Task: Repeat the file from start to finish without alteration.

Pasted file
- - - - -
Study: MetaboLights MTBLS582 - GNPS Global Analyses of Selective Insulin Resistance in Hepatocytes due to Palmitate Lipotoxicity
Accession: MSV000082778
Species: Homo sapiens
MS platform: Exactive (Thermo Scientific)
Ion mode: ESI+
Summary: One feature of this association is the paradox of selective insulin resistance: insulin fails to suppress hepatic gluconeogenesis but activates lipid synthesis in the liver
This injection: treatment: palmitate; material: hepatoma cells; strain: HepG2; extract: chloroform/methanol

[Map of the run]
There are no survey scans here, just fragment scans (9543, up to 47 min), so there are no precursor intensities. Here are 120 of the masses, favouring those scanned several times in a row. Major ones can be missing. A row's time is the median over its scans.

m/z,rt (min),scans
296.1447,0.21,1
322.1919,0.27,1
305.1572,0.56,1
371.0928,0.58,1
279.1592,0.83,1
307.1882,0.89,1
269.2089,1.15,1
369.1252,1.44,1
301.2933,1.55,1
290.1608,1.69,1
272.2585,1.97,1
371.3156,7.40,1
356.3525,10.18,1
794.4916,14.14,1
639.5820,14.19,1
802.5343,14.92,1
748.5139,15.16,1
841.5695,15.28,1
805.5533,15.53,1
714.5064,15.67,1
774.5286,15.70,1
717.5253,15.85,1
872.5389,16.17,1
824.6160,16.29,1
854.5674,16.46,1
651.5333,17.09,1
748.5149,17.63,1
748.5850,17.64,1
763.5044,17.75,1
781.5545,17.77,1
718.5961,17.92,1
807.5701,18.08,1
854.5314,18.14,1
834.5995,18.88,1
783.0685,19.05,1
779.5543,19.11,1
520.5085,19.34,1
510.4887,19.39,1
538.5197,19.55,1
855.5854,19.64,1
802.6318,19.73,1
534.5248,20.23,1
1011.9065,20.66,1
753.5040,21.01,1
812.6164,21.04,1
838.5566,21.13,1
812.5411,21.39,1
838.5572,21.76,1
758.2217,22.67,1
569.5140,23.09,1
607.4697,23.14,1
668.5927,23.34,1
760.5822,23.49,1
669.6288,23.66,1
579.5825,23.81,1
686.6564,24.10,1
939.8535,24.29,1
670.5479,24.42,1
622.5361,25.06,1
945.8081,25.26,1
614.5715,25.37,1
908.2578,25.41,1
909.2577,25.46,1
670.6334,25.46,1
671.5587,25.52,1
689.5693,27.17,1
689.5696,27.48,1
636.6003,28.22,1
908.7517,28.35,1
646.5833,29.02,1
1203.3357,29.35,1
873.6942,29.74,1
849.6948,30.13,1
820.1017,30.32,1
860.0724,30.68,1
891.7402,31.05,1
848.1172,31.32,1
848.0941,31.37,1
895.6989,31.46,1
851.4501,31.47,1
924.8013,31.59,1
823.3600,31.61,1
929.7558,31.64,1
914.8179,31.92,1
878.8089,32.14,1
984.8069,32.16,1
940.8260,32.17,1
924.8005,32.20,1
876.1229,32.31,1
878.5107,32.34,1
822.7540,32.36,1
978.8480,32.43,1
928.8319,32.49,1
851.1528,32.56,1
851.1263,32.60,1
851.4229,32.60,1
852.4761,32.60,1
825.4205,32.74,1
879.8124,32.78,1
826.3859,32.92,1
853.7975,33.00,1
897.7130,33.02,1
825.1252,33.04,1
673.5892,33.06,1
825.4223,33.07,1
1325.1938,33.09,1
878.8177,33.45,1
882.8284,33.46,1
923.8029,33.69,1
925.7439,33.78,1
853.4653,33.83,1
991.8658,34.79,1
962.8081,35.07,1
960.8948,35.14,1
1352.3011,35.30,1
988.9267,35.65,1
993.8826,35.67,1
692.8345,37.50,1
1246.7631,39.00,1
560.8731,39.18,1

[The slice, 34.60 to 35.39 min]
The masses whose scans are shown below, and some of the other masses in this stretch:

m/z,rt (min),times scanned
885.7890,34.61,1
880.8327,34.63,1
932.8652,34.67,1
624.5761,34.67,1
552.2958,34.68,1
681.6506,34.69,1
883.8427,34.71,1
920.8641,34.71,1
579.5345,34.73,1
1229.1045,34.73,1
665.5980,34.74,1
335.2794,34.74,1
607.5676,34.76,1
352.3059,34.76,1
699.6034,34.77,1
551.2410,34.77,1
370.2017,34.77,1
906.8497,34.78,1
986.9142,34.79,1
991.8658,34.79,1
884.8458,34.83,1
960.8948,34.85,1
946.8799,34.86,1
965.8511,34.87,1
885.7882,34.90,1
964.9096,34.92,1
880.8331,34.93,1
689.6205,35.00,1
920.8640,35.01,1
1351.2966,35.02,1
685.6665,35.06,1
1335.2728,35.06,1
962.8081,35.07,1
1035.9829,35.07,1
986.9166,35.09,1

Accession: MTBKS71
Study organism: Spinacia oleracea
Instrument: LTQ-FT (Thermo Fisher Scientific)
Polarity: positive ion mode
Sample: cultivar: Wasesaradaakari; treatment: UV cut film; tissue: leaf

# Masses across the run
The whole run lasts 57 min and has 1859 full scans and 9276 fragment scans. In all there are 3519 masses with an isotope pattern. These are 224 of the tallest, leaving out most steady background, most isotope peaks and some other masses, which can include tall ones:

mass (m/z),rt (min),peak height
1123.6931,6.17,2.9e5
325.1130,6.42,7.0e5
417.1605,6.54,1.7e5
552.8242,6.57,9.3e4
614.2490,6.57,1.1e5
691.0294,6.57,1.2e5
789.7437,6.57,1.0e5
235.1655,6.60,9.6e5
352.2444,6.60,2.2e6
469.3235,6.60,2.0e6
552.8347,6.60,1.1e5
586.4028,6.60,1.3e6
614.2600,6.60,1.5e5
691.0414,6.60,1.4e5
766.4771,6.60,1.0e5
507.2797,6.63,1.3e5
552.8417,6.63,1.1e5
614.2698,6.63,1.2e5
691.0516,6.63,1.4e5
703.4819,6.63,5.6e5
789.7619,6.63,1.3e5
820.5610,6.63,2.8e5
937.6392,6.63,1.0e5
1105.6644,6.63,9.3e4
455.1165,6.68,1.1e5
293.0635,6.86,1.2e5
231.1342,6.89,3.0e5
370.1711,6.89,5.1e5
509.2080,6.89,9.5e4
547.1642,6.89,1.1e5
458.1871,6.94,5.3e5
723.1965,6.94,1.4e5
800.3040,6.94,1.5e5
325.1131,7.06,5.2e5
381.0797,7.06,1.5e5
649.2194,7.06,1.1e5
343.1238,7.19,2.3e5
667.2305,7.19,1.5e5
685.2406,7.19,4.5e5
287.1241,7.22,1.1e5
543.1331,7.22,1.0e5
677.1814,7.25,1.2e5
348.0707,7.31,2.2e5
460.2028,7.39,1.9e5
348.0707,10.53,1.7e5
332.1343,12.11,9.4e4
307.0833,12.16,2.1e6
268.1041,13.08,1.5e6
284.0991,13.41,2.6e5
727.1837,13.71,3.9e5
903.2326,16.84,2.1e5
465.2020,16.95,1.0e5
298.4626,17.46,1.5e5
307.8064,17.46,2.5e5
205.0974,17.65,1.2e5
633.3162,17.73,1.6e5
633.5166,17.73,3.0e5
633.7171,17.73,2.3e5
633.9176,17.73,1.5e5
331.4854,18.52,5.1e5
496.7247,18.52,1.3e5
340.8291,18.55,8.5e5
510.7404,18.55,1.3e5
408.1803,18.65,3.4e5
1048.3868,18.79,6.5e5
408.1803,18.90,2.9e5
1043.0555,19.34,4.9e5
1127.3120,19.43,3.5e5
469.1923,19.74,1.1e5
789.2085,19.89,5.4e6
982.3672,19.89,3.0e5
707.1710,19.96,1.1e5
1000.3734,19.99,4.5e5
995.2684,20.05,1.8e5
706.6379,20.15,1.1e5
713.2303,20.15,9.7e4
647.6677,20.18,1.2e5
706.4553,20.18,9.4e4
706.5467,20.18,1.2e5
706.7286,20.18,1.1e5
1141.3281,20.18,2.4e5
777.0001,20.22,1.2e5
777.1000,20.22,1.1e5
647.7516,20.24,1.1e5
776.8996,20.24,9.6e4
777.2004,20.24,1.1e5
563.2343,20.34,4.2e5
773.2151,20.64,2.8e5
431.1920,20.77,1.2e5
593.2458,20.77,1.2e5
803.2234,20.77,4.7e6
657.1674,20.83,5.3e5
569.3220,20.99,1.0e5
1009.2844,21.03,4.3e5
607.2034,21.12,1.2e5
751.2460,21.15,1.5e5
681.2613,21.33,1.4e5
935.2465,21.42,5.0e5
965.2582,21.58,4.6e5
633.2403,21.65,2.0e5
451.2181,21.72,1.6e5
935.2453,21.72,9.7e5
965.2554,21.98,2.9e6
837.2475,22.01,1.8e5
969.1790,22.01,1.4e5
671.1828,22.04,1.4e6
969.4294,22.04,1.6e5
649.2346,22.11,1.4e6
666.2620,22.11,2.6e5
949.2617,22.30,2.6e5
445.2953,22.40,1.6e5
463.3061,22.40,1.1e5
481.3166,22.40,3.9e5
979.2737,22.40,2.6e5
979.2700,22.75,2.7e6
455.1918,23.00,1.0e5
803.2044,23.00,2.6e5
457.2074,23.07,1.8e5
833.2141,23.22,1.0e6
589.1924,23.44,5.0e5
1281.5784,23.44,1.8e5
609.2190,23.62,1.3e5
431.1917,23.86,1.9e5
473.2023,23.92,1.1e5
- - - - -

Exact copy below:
Study: MetaboLights MTBLS582 - GNPS Global Analyses of Selective Insulin Resistance in Hepatocytes due to Palmitate Lipotoxicity
Accession: MSV000082778
Species: Homo sapiens
MS platform: Exactive (Thermo Scientific)
Ion mode: ESI+
Summary: One feature of this association is the paradox of selective insulin resistance: insulin fails to suppress hepatic gluconeogenesis but activates lipid synthesis in the liver
This injection: treatment: palmitate; material: hepatoma cells; strain: HepG2; extract: chloroform/methanol

[Map of the run]
There are no survey scans here, just fragment scans (9543, up to 47 min), so there are no precursor intensities. Here are 120 of the masses, favouring those scanned several times in a row. Major ones can be missing. A row's time is the median over its scans.

m/z,rt (min),scans
296.1447,0.21,1
322.1919,0.27,1
305.1572,0.56,1
371.0928,0.58,1
279.1592,0.83,1
307.1882,0.89,1
269.2089,1.15,1
369.1252,1.44,1
301.2933,1.55,1
290.1608,1.69,1
272.2585,1.97,1
371.3156,7.40,1
356.3525,10.18,1
794.4916,14.14,1
639.5820,14.19,1
802.5343,14.92,1
748.5139,15.16,1
841.5695,15.28,1
805.5533,15.53,1
714.5064,15.67,1
774.5286,15.70,1
717.5253,15.85,1
872.5389,16.17,1
824.6160,16.29,1
854.5674,16.46,1
651.5333,17.09,1
748.5149,17.63,1
748.5850,17.64,1
763.5044,17.75,1
781.5545,17.77,1
718.5961,17.92,1
807.5701,18.08,1
854.5314,18.14,1
834.5995,18.88,1
783.0685,19.05,1
779.5543,19.11,1
520.5085,19.34,1
510.4887,19.39,1
538.5197,19.55,1
855.5854,19.64,1
802.6318,19.73,1
534.5248,20.23,1
1011.9065,20.66,1
753.5040,21.01,1
812.6164,21.04,1
838.5566,21.13,1
812.5411,21.39,1
838.5572,21.76,1
758.2217,22.67,1
569.5140,23.09,1
607.4697,23.14,1
668.5927,23.34,1
760.5822,23.49,1
669.6288,23.66,1
579.5825,23.81,1
686.6564,24.10,1
939.8535,24.29,1
670.5479,24.42,1
622.5361,25.06,1
945.8081,25.26,1
614.5715,25.37,1
908.2578,25.41,1
909.2577,25.46,1
670.6334,25.46,1
671.5587,25.52,1
689.5693,27.17,1
689.5696,27.48,1
636.6003,28.22,1
908.7517,28.35,1
646.5833,29.02,1
1203.3357,29.35,1
873.6942,29.74,1
849.6948,30.13,1
820.1017,30.32,1
860.0724,30.68,1
891.7402,31.05,1
848.1172,31.32,1
848.0941,31.37,1
895.6989,31.46,1
851.4501,31.47,1
924.8013,31.59,1
823.3600,31.61,1
929.7558,31.64,1
914.8179,31.92,1
878.8089,32.14,1
984.8069,32.16,1
940.8260,32.17,1
924.8005,32.20,1
876.1229,32.31,1
878.5107,32.34,1
822.7540,32.36,1
978.8480,32.43,1
928.8319,32.49,1
851.1528,32.56,1
851.1263,32.60,1
851.4229,32.60,1
852.4761,32.60,1
825.4205,32.74,1
879.8124,32.78,1
826.3859,32.92,1
853.7975,33.00,1
897.7130,33.02,1
825.1252,33.04,1
673.5892,33.06,1
825.4223,33.07,1
1325.1938,33.09,1
878.8177,33.45,1
882.8284,33.46,1
923.8029,33.69,1
925.7439,33.78,1
853.4653,33.83,1
991.8658,34.79,1
962.8081,35.07,1
960.8948,35.14,1
1352.3011,35.30,1
988.9267,35.65,1
993.8826,35.67,1
692.8345,37.50,1
1246.7631,39.00,1
560.8731,39.18,1

[The slice, 34.60 to 35.39 min]
The masses whose scans are shown below, and some of the other masses in this stretch:

m/z,rt (min),times scanned
885.7890,34.61,1
880.8327,34.63,1
932.8652,34.67,1
624.5761,34.67,1
552.2958,34.68,1
681.6506,34.69,1
883.8427,34.71,1
920.8641,34.71,1
579.5345,34.73,1
1229.1045,34.73,1
665.5980,34.74,1
335.2794,34.74,1
607.5676,34.76,1
352.3059,34.76,1
699.6034,34.77,1
551.2410,34.77,1
370.2017,34.77,1
906.8497,34.78,1
986.9142,34.79,1
991.8658,34.79,1
884.8458,34.83,1
960.8948,34.85,1
946.8799,34.86,1
965.8511,34.87,1
885.7882,34.90,1
964.9096,34.92,1
880.8331,34.93,1
689.6205,35.00,1
920.8640,35.01,1
1351.2966,35.02,1
685.6665,35.06,1
1335.2728,35.06,1
962.8081,35.07,1
1035.9829,35.07,1
986.9166,35.09,1

Accession: MTBKS71
Study organism: Spinacia oleracea
Instrument: LTQ-FT (Thermo Fisher Scientific)
Polarity: positive ion mode
Sample: cultivar: Wasesaradaakari; treatment: UV cut film; tissue: leaf

# Masses across the run
The whole run lasts 57 min and has 1859 full scans and 9276 fragment scans. In all there are 3519 masses with an isotope pattern. These are 224 of the tallest, leaving out most steady background, most isotope peaks and some other masses, which can include tall ones:

mass (m/z),rt (min),peak height
1123.6931,6.17,2.9e5
325.1130,6.42,7.0e5
417.1605,6.54,1.7e5
552.8242,6.57,9.3e4
614.2490,6.57,1.1e5
691.0294,6.57,1.2e5
789.7437,6.57,1.0e5
235.1655,6.60,9.6e5
352.2444,6.60,2.2e6
469.3235,6.60,2.0e6
552.8347,6.60,1.1e5
586.4028,6.60,1.3e6
614.2600,6.60,1.5e5
691.0414,6.60,1.4e5
766.4771,6.60,1.0e5
507.2797,6.63,1.3e5
552.8417,6.63,1.1e5
614.2698,6.63,1.2e5
691.0516,6.63,1.4e5
703.4819,6.63,5.6e5
789.7619,6.63,1.3e5
820.5610,6.63,2.8e5
937.6392,6.63,1.0e5
1105.6644,6.63,9.3e4
455.1165,6.68,1.1e5
293.0635,6.86,1.2e5
231.1342,6.89,3.0e5
370.1711,6.89,5.1e5
509.2080,6.89,9.5e4
547.1642,6.89,1.1e5
458.1871,6.94,5.3e5
723.1965,6.94,1.4e5
800.3040,6.94,1.5e5
325.1131,7.06,5.2e5
381.0797,7.06,1.5e5
649.2194,7.06,1.1e5
343.1238,7.19,2.3e5
667.2305,7.19,1.5e5
685.2406,7.19,4.5e5
287.1241,7.22,1.1e5
543.1331,7.22,1.0e5
677.1814,7.25,1.2e5
348.0707,7.31,2.2e5
460.2028,7.39,1.9e5
348.0707,10.53,1.7e5
332.1343,12.11,9.4e4
307.0833,12.16,2.1e6
268.1041,13.08,1.5e6
284.0991,13.41,2.6e5
727.1837,13.71,3.9e5
903.2326,16.84,2.1e5
465.2020,16.95,1.0e5
298.4626,17.46,1.5e5
307.8064,17.46,2.5e5
205.0974,17.65,1.2e5
633.3162,17.73,1.6e5
633.5166,17.73,3.0e5
633.7171,17.73,2.3e5
633.9176,17.73,1.5e5
331.4854,18.52,5.1e5
496.7247,18.52,1.3e5
340.8291,18.55,8.5e5
510.7404,18.55,1.3e5
408.1803,18.65,3.4e5
1048.3868,18.79,6.5e5
408.1803,18.90,2.9e5
1043.0555,19.34,4.9e5
1127.3120,19.43,3.5e5
469.1923,19.74,1.1e5
789.2085,19.89,5.4e6
982.3672,19.89,3.0e5
707.1710,19.96,1.1e5
1000.3734,19.99,4.5e5
995.2684,20.05,1.8e5
706.6379,20.15,1.1e5
713.2303,20.15,9.7e4
647.6677,20.18,1.2e5
706.4553,20.18,9.4e4
706.5467,20.18,1.2e5
706.7286,20.18,1.1e5
1141.3281,20.18,2.4e5
777.0001,20.22,1.2e5
777.1000,20.22,1.1e5
647.7516,20.24,1.1e5
776.8996,20.24,9.6e4
777.2004,20.24,1.1e5
563.2343,20.34,4.2e5
773.2151,20.64,2.8e5
431.1920,20.77,1.2e5
593.2458,20.77,1.2e5
803.2234,20.77,4.7e6
657.1674,20.83,5.3e5
569.3220,20.99,1.0e5
1009.2844,21.03,4.3e5
607.2034,21.12,1.2e5
751.2460,21.15,1.5e5
681.2613,21.33,1.4e5
935.2465,21.42,5.0e5
965.2582,21.58,4.6e5
633.2403,21.65,2.0e5
451.2181,21.72,1.6e5
935.2453,21.72,9.7e5
965.2554,21.98,2.9e6
837.2475,22.01,1.8e5
969.1790,22.01,1.4e5
671.1828,22.04,1.4e6
969.4294,22.04,1.6e5
649.2346,22.11,1.4e6
666.2620,22.11,2.6e5
949.2617,22.30,2.6e5
445.2953,22.40,1.6e5
463.3061,22.40,1.1e5
481.3166,22.40,3.9e5
979.2737,22.40,2.6e5
979.2700,22.75,2.7e6
455.1918,23.00,1.0e5
803.2044,23.00,2.6e5
457.2074,23.07,1.8e5
833.2141,23.22,1.0e6
589.1924,23.44,5.0e5
1281.5784,23.44,1.8e5
609.2190,23.62,1.3e5
431.1917,23.86,1.9e5
473.2023,23.92,1.1e5